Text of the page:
WE CAN STOP IT. It’s our choice.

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Dear Senator Sanders: Please Save America

Senator Sanders:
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I have been talking and writing about income inequality (and its impact on both our country and my industry) for years. I was thrilled to see that issue move from “un-American communism” to smack in the middle of the national conversation, and for that, I have Bernie Sanders to thank. I wrote in April that you had already accomplished all you were going to accomplish this election cycle, but what you had accomplished was breathtaking. That this movement MUST continue, MUST succeed, for the good of the nation. I sit here as a Jewish woman stunned by three things I never believed would happen– a serious Jewish candidate, a woman as the presumptive Democratic nominee, and one of the most important issues facing our country suddenly on the table.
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This is a massively historic moment.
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Senator Sanders, I sincerely thank you. And I sincerely hope you don’t let your personal political aspirations destroy a movement that literal lives are depending on. Now that you have the nation’s ear, you can do so much more about economic injustice from your Senate seat than you can as POTUS. POTUS has a zillion issues to contend with, but economic justice can be your legacy. Return to the Senate. Build coalitions– work with people, compromise, win people over– push legislation that makes sense, that will actually pass. Make incremental progress every moment until you can no longer fight. THAT’S where we need you– not in the seat that signs or vetoes, but in the seat that WRITES.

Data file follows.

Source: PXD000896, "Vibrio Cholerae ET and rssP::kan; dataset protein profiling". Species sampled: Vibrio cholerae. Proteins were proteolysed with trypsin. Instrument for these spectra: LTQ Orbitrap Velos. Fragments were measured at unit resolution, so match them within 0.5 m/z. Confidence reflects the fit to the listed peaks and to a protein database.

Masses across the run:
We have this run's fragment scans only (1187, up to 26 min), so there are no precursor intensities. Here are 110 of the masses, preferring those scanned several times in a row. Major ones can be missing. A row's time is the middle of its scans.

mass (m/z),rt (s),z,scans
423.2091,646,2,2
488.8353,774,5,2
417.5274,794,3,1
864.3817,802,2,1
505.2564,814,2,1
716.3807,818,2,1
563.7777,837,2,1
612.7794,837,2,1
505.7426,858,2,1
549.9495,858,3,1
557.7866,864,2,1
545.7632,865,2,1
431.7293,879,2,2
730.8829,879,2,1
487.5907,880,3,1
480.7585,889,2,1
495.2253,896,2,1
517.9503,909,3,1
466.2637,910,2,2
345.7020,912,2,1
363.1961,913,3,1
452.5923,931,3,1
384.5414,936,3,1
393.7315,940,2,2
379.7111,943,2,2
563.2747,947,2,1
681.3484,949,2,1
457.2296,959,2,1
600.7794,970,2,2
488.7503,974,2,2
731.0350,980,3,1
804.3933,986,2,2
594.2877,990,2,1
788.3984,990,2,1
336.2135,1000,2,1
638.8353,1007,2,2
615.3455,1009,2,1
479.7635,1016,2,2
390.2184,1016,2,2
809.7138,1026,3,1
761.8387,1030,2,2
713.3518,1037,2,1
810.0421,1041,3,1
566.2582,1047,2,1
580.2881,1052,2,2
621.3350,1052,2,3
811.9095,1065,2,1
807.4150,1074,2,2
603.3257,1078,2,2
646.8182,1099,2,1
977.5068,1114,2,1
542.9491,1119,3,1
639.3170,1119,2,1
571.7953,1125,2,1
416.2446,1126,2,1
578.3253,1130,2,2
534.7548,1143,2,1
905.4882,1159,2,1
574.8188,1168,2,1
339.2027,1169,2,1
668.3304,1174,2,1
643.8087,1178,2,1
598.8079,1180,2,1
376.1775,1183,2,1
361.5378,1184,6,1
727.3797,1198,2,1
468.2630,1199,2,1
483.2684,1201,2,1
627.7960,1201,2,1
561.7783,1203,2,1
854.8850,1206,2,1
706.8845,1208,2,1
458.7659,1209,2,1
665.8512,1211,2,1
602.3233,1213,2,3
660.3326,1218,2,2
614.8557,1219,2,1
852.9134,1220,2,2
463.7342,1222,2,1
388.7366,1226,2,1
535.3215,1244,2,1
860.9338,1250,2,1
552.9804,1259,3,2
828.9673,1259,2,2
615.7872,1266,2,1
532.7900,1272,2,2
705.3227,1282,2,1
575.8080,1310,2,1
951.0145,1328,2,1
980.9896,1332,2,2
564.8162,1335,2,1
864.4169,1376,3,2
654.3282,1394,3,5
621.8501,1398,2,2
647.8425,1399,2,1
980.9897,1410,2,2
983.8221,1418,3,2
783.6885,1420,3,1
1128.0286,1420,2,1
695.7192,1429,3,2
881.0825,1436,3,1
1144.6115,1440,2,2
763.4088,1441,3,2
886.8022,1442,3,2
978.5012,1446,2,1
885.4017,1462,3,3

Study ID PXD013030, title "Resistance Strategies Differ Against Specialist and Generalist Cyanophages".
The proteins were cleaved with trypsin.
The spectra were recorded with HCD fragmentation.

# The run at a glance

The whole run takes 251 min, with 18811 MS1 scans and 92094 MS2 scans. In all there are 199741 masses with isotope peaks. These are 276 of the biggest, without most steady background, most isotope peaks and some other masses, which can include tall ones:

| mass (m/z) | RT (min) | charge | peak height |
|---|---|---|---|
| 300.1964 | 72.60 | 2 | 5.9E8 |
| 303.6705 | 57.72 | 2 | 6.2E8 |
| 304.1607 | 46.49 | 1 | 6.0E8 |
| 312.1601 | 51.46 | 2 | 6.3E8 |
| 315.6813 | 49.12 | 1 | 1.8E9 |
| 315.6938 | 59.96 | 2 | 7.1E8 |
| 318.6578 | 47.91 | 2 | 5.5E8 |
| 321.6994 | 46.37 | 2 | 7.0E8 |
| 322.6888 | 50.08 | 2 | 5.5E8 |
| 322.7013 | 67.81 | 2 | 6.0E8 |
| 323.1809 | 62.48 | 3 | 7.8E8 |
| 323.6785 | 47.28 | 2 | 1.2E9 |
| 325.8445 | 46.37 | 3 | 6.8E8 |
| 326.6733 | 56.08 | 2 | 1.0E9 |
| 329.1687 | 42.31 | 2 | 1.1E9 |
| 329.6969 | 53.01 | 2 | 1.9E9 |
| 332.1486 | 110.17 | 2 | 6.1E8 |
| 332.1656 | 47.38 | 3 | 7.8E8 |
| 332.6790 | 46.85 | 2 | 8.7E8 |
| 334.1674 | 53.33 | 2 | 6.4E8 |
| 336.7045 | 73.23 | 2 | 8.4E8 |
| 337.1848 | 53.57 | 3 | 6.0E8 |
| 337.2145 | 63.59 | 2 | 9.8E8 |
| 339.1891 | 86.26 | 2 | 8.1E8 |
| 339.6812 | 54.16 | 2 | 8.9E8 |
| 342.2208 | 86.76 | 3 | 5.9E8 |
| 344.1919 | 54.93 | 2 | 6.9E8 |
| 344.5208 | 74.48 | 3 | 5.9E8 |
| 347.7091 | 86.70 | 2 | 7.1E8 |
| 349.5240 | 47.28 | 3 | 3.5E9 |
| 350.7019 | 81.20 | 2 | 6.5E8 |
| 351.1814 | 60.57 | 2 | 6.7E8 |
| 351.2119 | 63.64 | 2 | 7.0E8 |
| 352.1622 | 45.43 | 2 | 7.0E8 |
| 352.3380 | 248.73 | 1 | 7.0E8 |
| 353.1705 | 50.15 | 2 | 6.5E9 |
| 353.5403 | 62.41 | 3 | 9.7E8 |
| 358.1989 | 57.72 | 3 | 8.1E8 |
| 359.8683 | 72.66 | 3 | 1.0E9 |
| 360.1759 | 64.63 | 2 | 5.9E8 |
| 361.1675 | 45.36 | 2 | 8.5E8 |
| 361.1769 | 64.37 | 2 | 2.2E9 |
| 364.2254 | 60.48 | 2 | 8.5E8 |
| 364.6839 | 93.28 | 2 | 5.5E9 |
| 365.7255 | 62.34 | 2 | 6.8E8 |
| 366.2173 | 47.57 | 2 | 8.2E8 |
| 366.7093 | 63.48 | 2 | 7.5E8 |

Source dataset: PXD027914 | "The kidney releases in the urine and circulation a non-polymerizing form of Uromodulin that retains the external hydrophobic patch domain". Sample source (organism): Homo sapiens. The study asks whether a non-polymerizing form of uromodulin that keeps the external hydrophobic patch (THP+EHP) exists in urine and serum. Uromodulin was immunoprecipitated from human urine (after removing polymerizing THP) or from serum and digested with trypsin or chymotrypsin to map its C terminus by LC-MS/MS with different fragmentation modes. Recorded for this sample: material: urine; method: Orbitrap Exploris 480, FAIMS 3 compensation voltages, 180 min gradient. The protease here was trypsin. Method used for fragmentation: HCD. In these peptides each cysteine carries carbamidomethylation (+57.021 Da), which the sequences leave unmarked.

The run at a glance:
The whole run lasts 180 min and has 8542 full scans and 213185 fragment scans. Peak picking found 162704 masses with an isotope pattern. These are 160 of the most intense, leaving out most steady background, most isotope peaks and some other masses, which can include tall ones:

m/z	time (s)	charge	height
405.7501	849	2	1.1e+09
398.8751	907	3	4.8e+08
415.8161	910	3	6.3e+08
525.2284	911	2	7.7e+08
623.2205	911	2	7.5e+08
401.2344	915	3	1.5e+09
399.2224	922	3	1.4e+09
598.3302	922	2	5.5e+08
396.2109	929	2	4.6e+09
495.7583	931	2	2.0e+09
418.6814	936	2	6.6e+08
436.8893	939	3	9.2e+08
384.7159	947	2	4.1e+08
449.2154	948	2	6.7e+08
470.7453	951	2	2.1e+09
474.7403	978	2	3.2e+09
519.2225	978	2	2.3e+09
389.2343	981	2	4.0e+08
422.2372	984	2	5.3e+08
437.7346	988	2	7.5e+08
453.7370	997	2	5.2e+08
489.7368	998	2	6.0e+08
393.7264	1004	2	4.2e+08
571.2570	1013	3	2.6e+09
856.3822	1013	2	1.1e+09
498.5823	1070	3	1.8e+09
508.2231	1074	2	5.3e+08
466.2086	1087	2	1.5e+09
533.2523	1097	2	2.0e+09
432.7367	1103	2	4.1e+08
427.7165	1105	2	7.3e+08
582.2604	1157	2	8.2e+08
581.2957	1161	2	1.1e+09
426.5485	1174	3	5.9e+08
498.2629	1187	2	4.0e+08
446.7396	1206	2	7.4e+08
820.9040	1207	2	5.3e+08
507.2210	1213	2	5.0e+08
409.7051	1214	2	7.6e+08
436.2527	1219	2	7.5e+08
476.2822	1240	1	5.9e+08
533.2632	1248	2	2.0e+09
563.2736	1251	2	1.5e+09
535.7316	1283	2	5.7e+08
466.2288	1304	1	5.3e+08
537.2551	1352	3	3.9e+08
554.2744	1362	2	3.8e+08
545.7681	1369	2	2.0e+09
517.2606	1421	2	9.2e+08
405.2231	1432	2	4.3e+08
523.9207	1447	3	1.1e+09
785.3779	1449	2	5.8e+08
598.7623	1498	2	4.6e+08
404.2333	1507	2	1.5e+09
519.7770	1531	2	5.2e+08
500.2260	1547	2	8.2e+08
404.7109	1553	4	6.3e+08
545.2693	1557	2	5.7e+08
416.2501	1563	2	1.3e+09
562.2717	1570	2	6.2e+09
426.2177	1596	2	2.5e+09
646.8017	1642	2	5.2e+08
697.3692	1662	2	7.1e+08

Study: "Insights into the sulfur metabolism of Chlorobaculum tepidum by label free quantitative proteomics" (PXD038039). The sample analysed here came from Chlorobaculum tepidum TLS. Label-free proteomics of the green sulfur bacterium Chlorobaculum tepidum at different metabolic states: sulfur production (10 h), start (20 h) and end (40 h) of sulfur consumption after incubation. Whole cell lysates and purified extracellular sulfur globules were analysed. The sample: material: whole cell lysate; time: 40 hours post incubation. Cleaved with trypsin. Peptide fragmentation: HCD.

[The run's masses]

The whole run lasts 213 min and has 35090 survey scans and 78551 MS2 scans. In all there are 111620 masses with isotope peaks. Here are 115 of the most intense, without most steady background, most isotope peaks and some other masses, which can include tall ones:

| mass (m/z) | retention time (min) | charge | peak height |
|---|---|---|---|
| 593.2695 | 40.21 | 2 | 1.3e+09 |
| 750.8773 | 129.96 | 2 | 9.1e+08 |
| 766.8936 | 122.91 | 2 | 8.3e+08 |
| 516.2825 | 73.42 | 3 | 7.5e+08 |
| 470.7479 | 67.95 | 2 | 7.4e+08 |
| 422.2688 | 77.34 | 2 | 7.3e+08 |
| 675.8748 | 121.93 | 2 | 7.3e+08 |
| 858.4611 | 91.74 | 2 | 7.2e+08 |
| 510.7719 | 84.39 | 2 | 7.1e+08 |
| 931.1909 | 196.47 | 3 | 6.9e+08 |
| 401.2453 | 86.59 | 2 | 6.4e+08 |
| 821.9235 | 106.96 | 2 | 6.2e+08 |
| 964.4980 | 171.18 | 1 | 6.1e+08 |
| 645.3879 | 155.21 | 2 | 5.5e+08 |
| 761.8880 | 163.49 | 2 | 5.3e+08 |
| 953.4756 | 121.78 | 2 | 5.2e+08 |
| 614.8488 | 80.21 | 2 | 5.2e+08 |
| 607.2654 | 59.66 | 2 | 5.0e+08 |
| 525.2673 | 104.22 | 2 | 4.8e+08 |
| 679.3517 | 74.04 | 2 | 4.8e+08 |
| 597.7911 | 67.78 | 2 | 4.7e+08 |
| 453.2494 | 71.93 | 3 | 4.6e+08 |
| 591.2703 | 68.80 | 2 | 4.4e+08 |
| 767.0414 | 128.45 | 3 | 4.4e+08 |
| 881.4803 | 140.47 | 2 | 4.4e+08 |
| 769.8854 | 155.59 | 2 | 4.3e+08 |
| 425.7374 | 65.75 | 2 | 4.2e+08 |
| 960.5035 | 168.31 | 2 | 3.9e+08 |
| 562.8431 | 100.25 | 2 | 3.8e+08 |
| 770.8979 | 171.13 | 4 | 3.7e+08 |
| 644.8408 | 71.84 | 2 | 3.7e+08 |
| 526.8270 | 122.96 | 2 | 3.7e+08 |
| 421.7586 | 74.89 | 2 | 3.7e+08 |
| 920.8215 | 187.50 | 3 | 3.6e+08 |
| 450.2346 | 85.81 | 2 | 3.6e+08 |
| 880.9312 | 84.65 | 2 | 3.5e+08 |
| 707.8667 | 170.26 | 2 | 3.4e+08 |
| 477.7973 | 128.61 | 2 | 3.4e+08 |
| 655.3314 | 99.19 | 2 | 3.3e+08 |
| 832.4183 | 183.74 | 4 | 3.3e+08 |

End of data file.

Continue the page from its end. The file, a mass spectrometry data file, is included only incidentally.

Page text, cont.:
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Stop refusing to stump for downticket races unless they have endorsed your presidential bid first– those people on the ground will be your left and right hands in this movement going forward. You need them. We ALL need them. Change begins at the grassroots level.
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Please, please do not sacrifice this movement– one of the most important political movements of our lifetimes– on the altar of your political ambition. WE NEED YOU WRITING BILLS IN THE SENATE and then using the political clout you’ve gained over the past year to get them passed and signed. You’re focusing on continuing to push forward in a lost primary in order to gain power to influence a platform that’s essentially just a wishlist when you could be focusing instead on the actual legislation that will make those wishes a reality.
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The issue of economic injustice and the way it has prevented our nation from achieving anything like the equality and hope we say we stand for is the point upon which turns an America that means something and an America that happily disenfranchises women, people of color, the disabled, LGBTQ people, and many more. Either we approach this issue intersectionally, tirelessly, and immediately, or we become a third world nation. That’s what’s at stake, and Senator Sanders, you are our best hope. We desperately need you in the Senate, writing bills and using your newfound clout to pass them. America has given you an immense gift– more power than 99.999999% of the people in this nation. Use it where we need you most.